A test of the maximum power hypothesis along an elevational gradient in the Luquillo Mountains of Puerto Rico

TitleA test of the maximum power hypothesis along an elevational gradient in the Luquillo Mountains of Puerto Rico
Publication TypeBook Chapter
Year of Publication2013
AuthorsHarris, NL, Hall, CAS, Lugo, AE
Book TitleEcological Bulletins 54: Ecological gradient analyses in a tropical landscape
PublisherJohn Wiley & Sons
Accession NumberLUQ.1109
Keywordselevational gradient, Luquillo experimental forest, power, tropical forestry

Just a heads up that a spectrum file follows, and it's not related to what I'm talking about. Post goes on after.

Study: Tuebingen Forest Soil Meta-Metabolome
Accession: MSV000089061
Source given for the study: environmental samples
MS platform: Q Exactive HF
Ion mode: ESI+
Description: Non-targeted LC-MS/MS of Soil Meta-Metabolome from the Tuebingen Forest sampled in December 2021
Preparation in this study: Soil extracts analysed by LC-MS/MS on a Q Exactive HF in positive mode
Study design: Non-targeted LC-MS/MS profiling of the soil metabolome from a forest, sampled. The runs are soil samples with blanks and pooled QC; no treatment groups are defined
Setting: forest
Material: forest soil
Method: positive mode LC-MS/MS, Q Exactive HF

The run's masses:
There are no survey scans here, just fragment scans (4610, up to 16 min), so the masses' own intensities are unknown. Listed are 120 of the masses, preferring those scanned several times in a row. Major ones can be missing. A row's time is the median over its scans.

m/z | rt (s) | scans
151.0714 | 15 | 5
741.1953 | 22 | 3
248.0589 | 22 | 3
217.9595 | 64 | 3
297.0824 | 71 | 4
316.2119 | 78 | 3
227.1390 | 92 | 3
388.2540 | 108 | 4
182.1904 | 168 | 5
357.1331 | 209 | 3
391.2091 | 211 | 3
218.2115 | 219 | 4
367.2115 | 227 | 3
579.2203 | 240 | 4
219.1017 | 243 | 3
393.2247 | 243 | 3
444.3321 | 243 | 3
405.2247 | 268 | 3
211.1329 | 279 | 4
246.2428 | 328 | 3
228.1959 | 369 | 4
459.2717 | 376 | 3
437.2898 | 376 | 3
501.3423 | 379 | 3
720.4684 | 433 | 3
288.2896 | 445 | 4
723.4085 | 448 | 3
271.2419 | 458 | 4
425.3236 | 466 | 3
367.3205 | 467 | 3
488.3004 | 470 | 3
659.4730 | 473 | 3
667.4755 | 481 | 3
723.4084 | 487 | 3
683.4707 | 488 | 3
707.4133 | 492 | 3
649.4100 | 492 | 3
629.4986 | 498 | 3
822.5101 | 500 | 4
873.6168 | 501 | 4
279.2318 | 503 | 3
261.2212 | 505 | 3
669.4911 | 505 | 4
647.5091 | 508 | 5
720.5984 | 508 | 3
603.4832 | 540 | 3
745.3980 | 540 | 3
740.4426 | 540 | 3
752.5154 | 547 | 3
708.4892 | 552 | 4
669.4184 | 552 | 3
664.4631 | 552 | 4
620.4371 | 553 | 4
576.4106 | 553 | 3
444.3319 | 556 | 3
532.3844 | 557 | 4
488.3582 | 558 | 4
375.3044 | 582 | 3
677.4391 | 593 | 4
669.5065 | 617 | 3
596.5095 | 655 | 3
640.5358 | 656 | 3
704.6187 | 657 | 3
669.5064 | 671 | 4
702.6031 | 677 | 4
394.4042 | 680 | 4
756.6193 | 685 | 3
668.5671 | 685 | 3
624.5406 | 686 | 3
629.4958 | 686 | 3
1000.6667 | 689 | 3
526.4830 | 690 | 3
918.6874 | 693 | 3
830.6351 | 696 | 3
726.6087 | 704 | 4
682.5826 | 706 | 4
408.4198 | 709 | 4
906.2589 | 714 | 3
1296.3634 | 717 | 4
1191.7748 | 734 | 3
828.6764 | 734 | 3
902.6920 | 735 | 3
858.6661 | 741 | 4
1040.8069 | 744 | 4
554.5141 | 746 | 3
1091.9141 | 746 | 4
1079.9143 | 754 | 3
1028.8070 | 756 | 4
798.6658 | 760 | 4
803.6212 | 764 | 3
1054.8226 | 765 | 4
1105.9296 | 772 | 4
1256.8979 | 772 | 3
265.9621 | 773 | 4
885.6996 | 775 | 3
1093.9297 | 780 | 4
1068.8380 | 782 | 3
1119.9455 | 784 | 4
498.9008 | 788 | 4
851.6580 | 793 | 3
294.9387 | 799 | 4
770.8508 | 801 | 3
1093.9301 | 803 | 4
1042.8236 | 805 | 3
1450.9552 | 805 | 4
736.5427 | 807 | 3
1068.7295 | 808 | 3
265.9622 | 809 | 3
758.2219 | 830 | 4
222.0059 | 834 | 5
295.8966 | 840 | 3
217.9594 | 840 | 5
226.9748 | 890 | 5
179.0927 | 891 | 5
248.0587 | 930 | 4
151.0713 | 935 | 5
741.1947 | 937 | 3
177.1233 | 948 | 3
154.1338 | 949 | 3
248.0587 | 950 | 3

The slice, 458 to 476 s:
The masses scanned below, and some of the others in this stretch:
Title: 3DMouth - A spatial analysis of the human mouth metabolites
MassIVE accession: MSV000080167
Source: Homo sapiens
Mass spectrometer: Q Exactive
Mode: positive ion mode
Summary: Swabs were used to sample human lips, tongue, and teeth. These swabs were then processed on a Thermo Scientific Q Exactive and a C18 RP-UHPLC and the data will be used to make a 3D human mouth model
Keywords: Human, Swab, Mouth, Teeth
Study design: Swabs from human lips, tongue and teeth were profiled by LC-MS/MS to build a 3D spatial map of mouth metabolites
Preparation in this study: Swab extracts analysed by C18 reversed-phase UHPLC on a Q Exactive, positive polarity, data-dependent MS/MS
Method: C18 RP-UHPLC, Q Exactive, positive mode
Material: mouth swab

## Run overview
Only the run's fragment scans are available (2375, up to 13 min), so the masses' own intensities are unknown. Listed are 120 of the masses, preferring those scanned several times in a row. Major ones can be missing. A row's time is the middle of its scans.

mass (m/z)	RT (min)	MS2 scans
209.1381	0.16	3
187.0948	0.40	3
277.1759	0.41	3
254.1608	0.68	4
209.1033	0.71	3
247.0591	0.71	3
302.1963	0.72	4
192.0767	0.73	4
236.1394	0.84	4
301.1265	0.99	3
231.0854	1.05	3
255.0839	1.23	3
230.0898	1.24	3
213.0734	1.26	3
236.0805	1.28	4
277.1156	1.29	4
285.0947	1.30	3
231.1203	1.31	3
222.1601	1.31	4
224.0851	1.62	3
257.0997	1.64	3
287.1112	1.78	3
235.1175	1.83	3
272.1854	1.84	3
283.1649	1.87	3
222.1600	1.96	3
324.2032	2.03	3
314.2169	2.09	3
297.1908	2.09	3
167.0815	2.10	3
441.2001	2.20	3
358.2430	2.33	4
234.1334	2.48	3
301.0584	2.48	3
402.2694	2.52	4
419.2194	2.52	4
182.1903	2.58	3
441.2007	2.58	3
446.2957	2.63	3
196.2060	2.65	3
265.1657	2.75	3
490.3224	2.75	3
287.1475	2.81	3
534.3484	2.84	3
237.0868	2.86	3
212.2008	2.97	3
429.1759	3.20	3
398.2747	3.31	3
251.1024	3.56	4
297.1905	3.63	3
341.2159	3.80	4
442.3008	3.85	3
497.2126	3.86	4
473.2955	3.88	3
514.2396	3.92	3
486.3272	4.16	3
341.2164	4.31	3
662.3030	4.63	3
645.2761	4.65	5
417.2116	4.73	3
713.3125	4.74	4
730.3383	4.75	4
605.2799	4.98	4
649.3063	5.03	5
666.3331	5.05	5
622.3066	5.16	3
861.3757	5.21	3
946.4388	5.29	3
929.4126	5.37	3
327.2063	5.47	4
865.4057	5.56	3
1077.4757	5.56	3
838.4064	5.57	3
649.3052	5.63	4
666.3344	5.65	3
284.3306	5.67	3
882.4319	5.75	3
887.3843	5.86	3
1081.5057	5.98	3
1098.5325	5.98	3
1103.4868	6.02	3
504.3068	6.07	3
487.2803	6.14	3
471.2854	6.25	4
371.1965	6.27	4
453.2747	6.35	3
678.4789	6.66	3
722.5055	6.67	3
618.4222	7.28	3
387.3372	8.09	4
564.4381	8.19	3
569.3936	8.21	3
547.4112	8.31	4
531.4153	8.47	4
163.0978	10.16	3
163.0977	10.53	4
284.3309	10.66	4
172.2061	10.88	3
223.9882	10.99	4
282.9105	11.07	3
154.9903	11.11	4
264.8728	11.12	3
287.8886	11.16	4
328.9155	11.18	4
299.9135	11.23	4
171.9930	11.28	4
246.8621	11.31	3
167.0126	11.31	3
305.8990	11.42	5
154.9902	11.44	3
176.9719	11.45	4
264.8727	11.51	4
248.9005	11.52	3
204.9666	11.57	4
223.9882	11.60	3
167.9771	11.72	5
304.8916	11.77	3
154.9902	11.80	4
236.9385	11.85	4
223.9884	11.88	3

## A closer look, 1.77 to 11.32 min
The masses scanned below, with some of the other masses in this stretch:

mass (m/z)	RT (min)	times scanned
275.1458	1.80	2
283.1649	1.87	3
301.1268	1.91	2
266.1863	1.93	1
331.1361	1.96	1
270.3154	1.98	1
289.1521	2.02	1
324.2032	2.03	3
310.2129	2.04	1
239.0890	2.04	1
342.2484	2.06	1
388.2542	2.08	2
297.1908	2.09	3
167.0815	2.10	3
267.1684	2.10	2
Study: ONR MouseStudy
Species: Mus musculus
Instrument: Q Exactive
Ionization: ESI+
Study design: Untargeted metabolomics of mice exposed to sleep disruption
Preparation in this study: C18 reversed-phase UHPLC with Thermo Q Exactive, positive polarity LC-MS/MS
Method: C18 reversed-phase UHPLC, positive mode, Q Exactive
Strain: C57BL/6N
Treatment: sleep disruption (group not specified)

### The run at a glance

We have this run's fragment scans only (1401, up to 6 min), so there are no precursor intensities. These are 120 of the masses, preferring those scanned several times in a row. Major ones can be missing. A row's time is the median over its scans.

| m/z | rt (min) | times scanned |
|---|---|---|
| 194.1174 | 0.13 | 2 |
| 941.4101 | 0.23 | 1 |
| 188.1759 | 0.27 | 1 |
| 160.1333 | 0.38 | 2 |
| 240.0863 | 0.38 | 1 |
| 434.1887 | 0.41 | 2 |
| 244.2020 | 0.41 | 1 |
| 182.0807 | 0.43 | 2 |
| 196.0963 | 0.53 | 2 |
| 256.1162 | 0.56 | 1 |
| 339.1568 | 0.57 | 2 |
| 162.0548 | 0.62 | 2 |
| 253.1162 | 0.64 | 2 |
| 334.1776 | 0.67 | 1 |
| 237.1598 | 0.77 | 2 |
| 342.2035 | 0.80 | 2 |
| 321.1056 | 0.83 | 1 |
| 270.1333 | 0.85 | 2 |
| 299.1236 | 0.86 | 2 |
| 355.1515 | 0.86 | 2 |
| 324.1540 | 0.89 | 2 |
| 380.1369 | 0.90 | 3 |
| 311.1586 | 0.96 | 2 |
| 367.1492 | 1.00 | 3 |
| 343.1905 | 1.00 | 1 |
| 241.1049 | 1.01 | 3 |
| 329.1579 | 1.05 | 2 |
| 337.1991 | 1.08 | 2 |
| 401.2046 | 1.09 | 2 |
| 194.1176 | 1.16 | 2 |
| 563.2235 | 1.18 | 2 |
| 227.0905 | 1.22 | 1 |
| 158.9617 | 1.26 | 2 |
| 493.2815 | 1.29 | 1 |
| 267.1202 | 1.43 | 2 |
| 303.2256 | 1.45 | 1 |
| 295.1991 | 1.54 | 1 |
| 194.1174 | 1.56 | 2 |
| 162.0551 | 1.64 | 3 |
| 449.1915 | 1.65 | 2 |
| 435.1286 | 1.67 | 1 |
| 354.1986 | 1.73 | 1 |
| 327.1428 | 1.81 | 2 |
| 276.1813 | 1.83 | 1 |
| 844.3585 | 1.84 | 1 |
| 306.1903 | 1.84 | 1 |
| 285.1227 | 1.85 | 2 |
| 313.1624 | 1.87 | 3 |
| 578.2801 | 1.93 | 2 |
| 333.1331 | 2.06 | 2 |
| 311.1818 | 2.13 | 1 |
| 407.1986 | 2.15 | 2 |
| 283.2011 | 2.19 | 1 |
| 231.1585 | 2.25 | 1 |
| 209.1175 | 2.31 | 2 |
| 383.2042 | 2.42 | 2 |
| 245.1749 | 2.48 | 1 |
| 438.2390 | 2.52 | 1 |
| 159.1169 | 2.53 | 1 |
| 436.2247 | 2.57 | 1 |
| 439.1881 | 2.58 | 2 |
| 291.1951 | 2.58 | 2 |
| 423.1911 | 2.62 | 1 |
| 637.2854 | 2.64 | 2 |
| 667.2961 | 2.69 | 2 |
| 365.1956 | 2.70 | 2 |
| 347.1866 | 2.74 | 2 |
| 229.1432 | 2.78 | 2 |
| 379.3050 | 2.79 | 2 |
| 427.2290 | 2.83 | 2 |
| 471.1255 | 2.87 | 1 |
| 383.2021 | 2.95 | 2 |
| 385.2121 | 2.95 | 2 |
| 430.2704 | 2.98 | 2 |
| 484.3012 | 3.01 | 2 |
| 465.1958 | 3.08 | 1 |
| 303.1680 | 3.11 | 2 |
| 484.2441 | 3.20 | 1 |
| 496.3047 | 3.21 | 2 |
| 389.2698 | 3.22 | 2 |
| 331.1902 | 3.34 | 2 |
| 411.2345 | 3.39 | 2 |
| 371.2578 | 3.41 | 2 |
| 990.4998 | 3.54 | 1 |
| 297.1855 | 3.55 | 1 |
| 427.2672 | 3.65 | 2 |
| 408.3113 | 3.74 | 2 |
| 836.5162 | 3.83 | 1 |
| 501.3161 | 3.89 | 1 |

The maximum power principle predicts that maximum transformation of available energy into useful work occurs when a system operates at an intermediate rate and efficiency. This relation is apparent in everyday situations as we shift gears to keep near the middle of each gear range when we accelerate an automobile, or operate chain saws and other machines at a load about half their stalling rate. We tested the validity of the maximum power principle in a complex natural system by quantifying patterns of photosynthesis and respiration – an ecosystem’s energy currency – along an elevation gradient in a subtropical forest of Puerto Rico. This mountain system was a useful proxy for testing the hypothesis over broader climatic gradients elsewhere. Our results indicate that metabolic rates (defined as gross primary productivity) decrease up the gradient, efficiency (defined as the ratio of net to gross primary productivity) increases up this gradient, and power (defined as net primary productivity, or the amount of useful energy produced within a given ecosystem per unit time) is maximum near the midpoint of the gradient where rate and efficiency are intermediate. These observations are non-trivially consistent with the maximum power principle and support a scalable, energy-based definition of evolutionary fitness. Given a set of environmental forcing functions in a given location, those individuals (or populations or ecosystems) that optimize the trade-off between metabolic rate and efficiency to achieve maximum power will be most fit. As environmental conditions change over the long term, this rate vs efficiency optimum will shift and those that are able to achieve maximum power in the new environment will be favored over those that are maximizing power for the old environment. We think that this net energy-as-fitness view allows for a richer series of possibilities for testing the consequences of natural selection.